Monday, December 28, 2009

Reagan's Secret War

One thing that I always look forward to during the holidays is to read several books through at a leisurely pace and simple enjoy them.  Most times, I am simply not that patient.  Part of that is because far too many books are built on a simple premise that could be well presented in a much shorter form. Thus I will often quickly gut a given text and jump to the next item.

This time I picked up ‘Regan’s Secret War’ subtitled ‘the untold story of his fight to save the world from nuclear disaster’ written by Martin Anderson and Annelise Anderson.  It reveals through his writings and the day diary that he kept how fully engaged he was in managing relationships with the USSR.

Plenty of drivel has been written by his opponents about the idea that much of what he accomplished was accidental and the changes that took place were inevitable.  To the degree that was ever true, the fact is that he made it all happen on his watch rather than a generation later.  It is clear that he set out to break the Soviet Union.  He understood the enemy was at war and that he needed to ramp up the stakes.

Under his watch, he took a shaken and economically weakened USA, not unlike the present situation, restored the economic situation through tax reduction ala Laffer and began rebuilding the military.  He invented the SDI initiative purposely to confront the USSR on a battle field of defensive systems they could not counter.

These were simple changes and ideas.  However he drove them home and the cold war was terminated.

Remarkably, his argument for SDI (or star wars) continues to be even more valid today.  The threat is totalitarian states eager to gain a counter to eminent invasion by their neighbors in response to their abuses.  We have Iran, North Korea, and yes Pakistan who makes everyone nervous.   We still have inventories in India China, Russia and the USA.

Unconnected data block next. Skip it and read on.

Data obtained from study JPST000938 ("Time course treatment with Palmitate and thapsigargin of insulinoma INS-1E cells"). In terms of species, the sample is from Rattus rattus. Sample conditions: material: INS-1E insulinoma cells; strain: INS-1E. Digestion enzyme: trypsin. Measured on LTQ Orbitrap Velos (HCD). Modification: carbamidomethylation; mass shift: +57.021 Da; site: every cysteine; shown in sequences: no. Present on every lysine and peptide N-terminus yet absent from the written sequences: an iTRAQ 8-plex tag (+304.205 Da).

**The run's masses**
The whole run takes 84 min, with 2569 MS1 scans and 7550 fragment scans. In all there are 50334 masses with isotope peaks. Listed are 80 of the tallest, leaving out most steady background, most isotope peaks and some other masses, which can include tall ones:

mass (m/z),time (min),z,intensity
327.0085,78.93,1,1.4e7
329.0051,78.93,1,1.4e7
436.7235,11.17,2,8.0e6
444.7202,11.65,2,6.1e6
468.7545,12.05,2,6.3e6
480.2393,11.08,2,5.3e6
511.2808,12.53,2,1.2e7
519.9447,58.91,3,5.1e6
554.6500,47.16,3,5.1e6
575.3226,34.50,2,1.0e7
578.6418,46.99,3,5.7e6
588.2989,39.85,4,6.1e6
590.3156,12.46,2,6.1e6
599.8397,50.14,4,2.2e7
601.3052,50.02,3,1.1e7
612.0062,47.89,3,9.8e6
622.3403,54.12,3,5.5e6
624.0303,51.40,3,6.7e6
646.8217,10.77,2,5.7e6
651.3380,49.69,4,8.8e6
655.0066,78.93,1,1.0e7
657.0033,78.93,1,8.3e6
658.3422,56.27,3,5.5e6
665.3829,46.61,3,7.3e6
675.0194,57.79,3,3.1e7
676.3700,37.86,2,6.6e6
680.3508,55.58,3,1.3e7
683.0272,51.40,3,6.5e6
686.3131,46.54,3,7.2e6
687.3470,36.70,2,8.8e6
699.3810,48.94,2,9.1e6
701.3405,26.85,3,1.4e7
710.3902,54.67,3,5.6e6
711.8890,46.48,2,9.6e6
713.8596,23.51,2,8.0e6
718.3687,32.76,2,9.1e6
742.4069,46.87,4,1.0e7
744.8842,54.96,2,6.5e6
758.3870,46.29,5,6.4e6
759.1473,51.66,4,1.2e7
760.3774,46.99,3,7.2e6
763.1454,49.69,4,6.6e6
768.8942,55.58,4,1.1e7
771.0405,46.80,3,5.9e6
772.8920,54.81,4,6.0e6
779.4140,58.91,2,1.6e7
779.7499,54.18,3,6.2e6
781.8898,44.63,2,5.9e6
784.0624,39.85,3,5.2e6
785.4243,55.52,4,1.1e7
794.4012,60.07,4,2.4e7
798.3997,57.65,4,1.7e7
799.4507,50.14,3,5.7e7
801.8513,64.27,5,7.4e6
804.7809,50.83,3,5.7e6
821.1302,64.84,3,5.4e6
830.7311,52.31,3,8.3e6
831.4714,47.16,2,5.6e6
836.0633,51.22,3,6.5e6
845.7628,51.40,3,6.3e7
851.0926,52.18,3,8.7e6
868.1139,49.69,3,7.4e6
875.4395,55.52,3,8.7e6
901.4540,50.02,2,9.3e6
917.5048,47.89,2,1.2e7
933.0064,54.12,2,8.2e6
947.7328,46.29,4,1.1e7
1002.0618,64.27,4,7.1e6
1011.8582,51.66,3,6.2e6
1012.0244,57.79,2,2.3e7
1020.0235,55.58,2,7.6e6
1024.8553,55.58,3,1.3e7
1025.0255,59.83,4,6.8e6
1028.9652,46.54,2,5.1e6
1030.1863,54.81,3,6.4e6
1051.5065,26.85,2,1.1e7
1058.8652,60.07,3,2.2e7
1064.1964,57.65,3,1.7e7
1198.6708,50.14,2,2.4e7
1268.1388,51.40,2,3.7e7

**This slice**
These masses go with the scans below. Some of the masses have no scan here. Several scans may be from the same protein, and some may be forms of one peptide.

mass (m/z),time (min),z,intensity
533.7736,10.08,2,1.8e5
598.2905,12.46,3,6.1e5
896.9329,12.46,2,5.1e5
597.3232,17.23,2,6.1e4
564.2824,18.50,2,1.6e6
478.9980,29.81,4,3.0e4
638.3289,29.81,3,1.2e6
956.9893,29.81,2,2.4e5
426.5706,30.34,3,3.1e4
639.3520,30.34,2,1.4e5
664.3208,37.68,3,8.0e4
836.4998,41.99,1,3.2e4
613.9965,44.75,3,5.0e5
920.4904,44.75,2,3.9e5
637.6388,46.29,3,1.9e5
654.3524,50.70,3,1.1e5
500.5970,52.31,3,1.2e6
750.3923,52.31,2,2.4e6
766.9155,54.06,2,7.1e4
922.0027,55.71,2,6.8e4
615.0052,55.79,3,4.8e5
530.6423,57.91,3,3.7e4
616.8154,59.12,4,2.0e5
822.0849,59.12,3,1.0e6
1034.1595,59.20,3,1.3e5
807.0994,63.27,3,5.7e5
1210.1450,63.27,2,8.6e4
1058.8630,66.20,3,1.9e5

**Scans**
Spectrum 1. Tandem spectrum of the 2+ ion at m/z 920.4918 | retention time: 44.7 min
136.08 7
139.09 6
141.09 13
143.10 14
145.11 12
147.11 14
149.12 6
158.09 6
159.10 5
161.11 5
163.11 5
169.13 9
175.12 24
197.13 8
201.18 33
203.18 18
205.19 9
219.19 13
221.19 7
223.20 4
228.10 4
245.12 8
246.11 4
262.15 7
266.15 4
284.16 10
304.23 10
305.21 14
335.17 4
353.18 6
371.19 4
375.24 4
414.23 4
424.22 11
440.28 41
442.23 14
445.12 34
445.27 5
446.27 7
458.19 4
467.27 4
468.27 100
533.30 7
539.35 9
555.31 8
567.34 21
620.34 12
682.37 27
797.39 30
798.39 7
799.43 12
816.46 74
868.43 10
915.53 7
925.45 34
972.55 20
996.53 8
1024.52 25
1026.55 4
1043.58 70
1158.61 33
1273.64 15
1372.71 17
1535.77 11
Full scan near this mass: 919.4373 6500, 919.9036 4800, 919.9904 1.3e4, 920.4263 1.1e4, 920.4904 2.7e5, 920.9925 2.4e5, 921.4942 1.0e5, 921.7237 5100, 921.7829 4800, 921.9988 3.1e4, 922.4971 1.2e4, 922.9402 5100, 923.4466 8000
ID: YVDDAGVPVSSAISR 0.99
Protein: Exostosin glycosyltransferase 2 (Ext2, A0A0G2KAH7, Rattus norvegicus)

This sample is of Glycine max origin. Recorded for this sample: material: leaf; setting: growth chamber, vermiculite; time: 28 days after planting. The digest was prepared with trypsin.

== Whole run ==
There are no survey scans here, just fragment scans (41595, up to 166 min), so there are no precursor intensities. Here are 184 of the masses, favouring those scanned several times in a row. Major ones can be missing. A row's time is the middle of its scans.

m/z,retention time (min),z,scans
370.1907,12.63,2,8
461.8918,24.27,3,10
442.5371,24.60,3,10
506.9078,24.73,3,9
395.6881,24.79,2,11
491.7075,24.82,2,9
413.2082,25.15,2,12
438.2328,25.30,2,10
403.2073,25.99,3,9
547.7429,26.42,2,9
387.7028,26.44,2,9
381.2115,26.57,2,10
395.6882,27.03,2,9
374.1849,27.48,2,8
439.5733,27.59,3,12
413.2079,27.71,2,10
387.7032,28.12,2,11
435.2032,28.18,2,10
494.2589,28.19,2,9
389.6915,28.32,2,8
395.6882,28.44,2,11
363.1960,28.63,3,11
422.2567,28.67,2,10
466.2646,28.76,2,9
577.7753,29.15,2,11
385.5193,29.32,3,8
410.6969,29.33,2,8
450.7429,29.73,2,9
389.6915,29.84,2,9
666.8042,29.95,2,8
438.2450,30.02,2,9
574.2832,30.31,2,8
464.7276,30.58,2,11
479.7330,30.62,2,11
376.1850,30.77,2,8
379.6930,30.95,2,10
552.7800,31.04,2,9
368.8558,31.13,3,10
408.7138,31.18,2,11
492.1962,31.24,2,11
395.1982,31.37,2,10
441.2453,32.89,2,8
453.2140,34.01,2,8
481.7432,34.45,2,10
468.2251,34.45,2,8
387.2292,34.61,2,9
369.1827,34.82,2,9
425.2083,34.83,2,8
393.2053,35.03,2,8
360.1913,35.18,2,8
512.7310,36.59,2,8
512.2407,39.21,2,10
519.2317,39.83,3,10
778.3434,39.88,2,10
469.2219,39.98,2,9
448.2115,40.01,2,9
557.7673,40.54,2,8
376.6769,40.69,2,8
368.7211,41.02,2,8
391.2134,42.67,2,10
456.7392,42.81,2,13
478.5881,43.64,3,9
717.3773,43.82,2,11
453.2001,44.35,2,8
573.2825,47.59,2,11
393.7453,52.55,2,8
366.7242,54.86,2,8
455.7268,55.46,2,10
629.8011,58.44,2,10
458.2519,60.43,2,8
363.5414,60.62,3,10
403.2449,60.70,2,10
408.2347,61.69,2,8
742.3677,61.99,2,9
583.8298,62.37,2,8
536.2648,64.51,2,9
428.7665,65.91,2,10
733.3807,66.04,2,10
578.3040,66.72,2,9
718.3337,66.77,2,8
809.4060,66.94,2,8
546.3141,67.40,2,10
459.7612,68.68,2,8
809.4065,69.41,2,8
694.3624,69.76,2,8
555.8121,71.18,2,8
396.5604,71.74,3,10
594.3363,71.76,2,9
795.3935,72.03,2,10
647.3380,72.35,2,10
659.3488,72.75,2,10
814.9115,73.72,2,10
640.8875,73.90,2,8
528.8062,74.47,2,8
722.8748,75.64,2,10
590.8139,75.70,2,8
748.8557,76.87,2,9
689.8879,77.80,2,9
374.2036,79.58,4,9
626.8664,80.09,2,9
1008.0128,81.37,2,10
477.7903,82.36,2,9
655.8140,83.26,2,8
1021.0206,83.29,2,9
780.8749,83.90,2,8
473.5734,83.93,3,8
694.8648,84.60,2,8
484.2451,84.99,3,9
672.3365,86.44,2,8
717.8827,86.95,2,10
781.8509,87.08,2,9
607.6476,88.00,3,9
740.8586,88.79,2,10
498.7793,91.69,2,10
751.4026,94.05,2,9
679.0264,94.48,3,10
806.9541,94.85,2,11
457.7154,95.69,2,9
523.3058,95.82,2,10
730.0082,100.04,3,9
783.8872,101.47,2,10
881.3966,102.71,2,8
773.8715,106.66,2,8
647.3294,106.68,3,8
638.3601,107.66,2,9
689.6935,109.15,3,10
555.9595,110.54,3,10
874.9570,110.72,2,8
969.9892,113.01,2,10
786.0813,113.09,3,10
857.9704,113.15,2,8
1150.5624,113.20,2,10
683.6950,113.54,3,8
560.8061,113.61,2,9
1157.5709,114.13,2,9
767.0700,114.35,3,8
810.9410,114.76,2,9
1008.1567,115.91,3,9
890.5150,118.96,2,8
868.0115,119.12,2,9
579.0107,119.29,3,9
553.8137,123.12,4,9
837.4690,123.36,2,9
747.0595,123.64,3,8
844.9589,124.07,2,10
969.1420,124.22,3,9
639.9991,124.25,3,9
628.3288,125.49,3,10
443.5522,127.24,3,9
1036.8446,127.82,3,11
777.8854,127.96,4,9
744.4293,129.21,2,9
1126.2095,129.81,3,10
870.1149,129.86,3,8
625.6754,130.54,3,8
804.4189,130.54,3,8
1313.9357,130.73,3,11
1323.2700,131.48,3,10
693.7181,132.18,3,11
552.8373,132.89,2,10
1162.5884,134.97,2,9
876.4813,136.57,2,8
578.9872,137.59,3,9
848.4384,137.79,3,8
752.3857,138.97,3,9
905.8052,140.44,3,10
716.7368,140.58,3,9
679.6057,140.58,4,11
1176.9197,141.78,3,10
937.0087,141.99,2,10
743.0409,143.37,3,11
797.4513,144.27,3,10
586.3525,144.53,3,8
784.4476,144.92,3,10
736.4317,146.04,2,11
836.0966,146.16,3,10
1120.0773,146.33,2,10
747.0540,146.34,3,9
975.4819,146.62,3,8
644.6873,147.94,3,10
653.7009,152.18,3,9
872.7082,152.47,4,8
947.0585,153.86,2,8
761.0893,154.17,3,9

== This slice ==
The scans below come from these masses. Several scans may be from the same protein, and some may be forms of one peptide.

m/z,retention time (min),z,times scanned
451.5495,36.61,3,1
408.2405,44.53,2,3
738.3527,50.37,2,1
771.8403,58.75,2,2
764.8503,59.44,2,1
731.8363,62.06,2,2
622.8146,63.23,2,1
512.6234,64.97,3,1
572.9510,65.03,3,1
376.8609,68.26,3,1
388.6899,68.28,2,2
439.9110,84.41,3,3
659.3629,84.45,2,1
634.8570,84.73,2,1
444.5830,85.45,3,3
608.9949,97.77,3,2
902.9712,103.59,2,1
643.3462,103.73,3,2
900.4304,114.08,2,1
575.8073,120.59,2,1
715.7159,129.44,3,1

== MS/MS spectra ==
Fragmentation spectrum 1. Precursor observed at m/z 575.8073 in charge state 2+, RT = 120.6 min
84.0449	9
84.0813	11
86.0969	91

Reagan’s objective was to persuade everyone to eliminate all such weapons.  We have forgotten that.  Restoring that priority would be very wise and would end the present nonsense.

The importance of SDI was central to any such scheme.

A workable strategy is to establish in orbit hunter packs of red hot space torpedoes.  Each pack would be networked to a command module able to resupply and release the torpedoes as needed.  A shell of such packs can be kept in orbit, able to cover all launch locales including oceans on a continuous 24/7 basis.  The torpedoes would carry a ballistic warhead with a minimal charge to possibly increase the kill diameter.

Any missile in launch mode lifting out of the lower atmosphere carrying a warhead is slow.  An incoming torpedo is traveling at thousands of miles per hour and cannot go too deep before burning up, yet it does not have too.  It merely needs to intercept and hit the missile to destroy it.

The fundamental technical problem was damping the vibration of the torpedo’s sensors.  The torpedo had to be able to remain locked on the target.  The problem was solved a long time ago with a robust magnetic suspension system.  That is why present missile defenses have become surprisingly good.

Extending this to a space borne torpedo pack regime would make a nuclear launch obsolete.

Reagan wanted the SDI system, not so much as a response to the USSR, though that too, but as an answer to every whacko out there.  Today he looks prescient.

1 comment: said...

Reagan also with the help of the CIA and his friends in Saudi Arabia collapsed the world crude oil price during the 1980s which basically bankrupted the Soviet Union as their oil revenues diminished. The invisible economic hand can be more deadlier then the latest modern technological weapon system devised from the US aerospace industry.